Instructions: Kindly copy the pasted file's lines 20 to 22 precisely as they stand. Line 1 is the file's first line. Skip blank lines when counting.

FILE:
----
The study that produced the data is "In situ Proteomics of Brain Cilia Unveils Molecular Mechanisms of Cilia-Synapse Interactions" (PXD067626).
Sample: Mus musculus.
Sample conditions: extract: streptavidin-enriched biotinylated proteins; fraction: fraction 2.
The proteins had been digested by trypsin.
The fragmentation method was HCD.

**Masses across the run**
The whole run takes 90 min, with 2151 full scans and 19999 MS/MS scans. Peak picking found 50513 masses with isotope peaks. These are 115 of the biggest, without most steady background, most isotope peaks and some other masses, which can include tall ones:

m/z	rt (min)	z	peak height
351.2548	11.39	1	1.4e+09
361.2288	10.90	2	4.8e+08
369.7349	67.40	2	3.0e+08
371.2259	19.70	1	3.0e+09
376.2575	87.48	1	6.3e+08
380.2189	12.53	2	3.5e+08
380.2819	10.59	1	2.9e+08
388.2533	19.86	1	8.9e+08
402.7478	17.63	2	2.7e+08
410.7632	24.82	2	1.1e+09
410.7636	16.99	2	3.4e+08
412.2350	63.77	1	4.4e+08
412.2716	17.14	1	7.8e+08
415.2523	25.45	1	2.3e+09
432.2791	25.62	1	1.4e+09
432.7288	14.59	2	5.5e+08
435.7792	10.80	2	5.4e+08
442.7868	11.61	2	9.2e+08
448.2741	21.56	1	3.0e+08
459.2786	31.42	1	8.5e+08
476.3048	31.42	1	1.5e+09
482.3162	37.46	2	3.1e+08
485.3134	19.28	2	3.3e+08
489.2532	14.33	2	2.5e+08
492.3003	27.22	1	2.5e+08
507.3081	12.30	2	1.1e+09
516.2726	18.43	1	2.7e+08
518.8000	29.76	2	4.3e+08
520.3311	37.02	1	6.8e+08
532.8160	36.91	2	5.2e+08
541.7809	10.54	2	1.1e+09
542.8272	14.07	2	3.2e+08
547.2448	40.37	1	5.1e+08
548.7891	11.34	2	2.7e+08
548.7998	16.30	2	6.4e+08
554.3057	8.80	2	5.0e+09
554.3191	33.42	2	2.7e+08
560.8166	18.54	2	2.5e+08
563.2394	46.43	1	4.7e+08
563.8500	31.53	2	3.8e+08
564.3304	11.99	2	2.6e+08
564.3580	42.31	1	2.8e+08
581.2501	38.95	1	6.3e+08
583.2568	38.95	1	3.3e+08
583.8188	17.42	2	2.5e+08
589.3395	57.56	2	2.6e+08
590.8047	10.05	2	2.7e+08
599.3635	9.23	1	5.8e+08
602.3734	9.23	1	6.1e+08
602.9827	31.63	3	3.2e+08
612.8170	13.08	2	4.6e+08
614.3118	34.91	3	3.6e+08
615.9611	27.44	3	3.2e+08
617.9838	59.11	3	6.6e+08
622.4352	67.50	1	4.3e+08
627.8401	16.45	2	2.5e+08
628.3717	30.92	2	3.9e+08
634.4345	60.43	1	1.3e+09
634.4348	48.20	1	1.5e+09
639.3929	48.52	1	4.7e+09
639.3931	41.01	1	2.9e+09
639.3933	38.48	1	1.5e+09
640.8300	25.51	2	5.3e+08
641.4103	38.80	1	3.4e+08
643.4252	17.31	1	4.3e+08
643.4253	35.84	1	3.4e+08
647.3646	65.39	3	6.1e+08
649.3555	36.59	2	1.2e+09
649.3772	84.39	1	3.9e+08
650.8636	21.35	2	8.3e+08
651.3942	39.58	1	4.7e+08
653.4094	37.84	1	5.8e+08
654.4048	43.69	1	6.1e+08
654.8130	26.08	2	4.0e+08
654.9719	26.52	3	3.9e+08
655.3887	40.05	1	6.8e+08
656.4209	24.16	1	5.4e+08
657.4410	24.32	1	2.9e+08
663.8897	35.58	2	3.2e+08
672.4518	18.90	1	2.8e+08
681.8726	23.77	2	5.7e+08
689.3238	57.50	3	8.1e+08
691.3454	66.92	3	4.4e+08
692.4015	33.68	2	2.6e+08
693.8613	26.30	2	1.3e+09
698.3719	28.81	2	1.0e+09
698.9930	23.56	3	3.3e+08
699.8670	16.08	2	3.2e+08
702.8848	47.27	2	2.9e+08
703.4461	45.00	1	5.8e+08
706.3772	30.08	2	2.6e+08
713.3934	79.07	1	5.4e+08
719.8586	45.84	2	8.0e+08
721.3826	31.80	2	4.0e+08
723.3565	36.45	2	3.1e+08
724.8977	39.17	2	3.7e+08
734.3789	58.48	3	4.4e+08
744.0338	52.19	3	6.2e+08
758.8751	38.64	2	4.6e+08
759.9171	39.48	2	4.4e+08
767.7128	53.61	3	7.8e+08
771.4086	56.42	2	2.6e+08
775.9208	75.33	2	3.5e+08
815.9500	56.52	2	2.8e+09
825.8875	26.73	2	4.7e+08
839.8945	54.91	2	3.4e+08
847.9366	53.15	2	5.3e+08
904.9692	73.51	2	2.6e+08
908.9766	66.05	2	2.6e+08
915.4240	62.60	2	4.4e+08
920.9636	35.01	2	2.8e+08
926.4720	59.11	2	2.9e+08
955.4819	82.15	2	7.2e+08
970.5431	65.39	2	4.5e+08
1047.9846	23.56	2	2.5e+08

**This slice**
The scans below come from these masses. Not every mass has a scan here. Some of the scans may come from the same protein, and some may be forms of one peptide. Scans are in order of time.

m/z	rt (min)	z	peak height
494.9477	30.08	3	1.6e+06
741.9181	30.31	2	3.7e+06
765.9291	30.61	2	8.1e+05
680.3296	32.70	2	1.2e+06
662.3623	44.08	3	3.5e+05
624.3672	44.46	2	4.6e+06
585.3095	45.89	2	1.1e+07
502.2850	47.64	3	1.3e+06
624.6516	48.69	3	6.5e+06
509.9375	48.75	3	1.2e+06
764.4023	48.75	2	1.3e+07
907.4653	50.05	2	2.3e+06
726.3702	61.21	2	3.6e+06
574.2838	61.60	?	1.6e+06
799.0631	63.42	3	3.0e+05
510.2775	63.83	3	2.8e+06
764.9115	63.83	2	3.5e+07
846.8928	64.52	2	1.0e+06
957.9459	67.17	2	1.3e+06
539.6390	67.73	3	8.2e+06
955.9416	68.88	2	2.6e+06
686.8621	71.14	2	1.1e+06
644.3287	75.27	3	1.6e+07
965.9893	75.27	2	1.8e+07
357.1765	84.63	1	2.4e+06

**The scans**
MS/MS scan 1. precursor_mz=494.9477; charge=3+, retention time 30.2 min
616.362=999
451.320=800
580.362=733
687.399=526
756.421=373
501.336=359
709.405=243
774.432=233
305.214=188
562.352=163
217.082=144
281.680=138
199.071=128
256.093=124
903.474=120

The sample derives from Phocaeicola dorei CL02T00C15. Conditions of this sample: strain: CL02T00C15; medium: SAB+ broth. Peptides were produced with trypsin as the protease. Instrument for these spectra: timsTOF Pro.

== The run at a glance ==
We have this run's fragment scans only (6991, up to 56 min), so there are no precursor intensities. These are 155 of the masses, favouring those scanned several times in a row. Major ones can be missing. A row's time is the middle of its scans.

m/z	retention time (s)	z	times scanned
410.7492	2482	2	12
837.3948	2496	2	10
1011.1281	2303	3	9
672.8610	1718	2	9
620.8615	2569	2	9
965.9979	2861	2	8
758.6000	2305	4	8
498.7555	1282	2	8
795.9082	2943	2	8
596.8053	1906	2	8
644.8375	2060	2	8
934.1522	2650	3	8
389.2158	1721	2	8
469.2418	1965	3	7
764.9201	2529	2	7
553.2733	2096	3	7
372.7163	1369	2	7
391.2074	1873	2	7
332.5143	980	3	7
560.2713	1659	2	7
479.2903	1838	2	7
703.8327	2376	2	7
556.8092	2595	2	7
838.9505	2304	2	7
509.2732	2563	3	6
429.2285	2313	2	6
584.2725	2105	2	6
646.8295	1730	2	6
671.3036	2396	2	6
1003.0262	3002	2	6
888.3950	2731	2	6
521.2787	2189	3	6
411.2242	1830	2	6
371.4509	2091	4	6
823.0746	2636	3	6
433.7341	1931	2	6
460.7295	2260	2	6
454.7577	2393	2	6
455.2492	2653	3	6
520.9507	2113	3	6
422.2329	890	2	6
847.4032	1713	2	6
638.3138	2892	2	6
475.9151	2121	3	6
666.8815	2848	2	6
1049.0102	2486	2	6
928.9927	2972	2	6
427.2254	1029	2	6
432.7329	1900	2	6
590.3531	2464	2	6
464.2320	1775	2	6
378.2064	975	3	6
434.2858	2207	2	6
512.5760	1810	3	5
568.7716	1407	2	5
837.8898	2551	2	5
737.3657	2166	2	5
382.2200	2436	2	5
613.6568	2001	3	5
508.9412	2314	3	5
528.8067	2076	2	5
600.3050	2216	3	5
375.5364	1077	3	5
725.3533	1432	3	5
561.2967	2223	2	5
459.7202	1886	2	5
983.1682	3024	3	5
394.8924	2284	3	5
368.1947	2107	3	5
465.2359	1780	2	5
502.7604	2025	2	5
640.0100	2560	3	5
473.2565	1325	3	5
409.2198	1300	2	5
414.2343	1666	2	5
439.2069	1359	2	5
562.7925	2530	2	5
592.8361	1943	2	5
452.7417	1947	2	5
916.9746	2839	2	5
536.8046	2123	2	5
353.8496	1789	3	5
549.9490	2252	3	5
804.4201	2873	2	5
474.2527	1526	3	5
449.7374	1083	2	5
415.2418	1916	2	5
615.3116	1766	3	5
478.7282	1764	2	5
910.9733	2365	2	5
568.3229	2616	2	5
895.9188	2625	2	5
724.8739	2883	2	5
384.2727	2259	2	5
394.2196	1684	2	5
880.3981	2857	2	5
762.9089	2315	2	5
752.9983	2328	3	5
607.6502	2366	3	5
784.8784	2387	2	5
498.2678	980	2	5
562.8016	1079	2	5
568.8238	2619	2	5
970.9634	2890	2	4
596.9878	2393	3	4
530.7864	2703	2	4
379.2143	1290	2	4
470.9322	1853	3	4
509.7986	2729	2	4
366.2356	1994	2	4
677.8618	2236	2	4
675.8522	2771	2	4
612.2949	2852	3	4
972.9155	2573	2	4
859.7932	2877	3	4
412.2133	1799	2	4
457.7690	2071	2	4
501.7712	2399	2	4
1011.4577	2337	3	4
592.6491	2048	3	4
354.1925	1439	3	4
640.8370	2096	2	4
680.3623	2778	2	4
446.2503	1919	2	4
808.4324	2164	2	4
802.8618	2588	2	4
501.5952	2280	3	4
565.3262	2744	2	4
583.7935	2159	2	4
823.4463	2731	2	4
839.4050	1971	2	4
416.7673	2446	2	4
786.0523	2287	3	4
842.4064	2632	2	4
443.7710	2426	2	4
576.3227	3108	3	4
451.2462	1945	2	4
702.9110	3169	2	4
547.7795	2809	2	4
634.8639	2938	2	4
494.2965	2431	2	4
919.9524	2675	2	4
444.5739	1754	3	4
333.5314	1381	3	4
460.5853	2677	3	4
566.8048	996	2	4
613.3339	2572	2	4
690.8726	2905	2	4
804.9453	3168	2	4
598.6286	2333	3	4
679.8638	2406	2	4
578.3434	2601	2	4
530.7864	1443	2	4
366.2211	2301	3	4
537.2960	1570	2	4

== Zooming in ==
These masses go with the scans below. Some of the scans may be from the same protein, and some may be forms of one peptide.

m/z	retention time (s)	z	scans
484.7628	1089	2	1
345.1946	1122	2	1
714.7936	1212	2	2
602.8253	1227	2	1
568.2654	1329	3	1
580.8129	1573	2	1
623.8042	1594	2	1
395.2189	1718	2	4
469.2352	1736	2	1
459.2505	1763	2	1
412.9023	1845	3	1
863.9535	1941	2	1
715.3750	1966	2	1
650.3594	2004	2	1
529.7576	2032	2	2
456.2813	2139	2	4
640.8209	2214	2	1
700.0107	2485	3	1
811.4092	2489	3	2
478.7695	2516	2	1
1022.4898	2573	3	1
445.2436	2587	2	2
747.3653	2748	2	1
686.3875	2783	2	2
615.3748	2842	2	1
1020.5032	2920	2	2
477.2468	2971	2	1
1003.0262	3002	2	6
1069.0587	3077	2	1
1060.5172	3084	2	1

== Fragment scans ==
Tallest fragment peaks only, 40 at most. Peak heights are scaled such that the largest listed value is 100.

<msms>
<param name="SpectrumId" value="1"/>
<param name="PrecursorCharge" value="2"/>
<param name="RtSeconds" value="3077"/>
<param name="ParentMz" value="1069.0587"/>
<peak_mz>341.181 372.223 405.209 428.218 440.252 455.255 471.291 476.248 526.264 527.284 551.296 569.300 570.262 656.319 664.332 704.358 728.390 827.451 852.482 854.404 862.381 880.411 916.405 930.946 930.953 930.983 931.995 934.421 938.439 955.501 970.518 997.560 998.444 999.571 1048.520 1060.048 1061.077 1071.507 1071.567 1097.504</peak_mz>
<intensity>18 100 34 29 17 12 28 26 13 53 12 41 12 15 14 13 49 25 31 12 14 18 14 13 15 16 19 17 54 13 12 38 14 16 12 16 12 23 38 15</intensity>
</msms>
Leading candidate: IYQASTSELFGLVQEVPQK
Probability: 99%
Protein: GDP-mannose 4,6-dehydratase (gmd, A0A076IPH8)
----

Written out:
412.2350	63.77	1	4.4e+08
412.2716	17.14	1	7.8e+08
415.2523	25.45	1	2.3e+09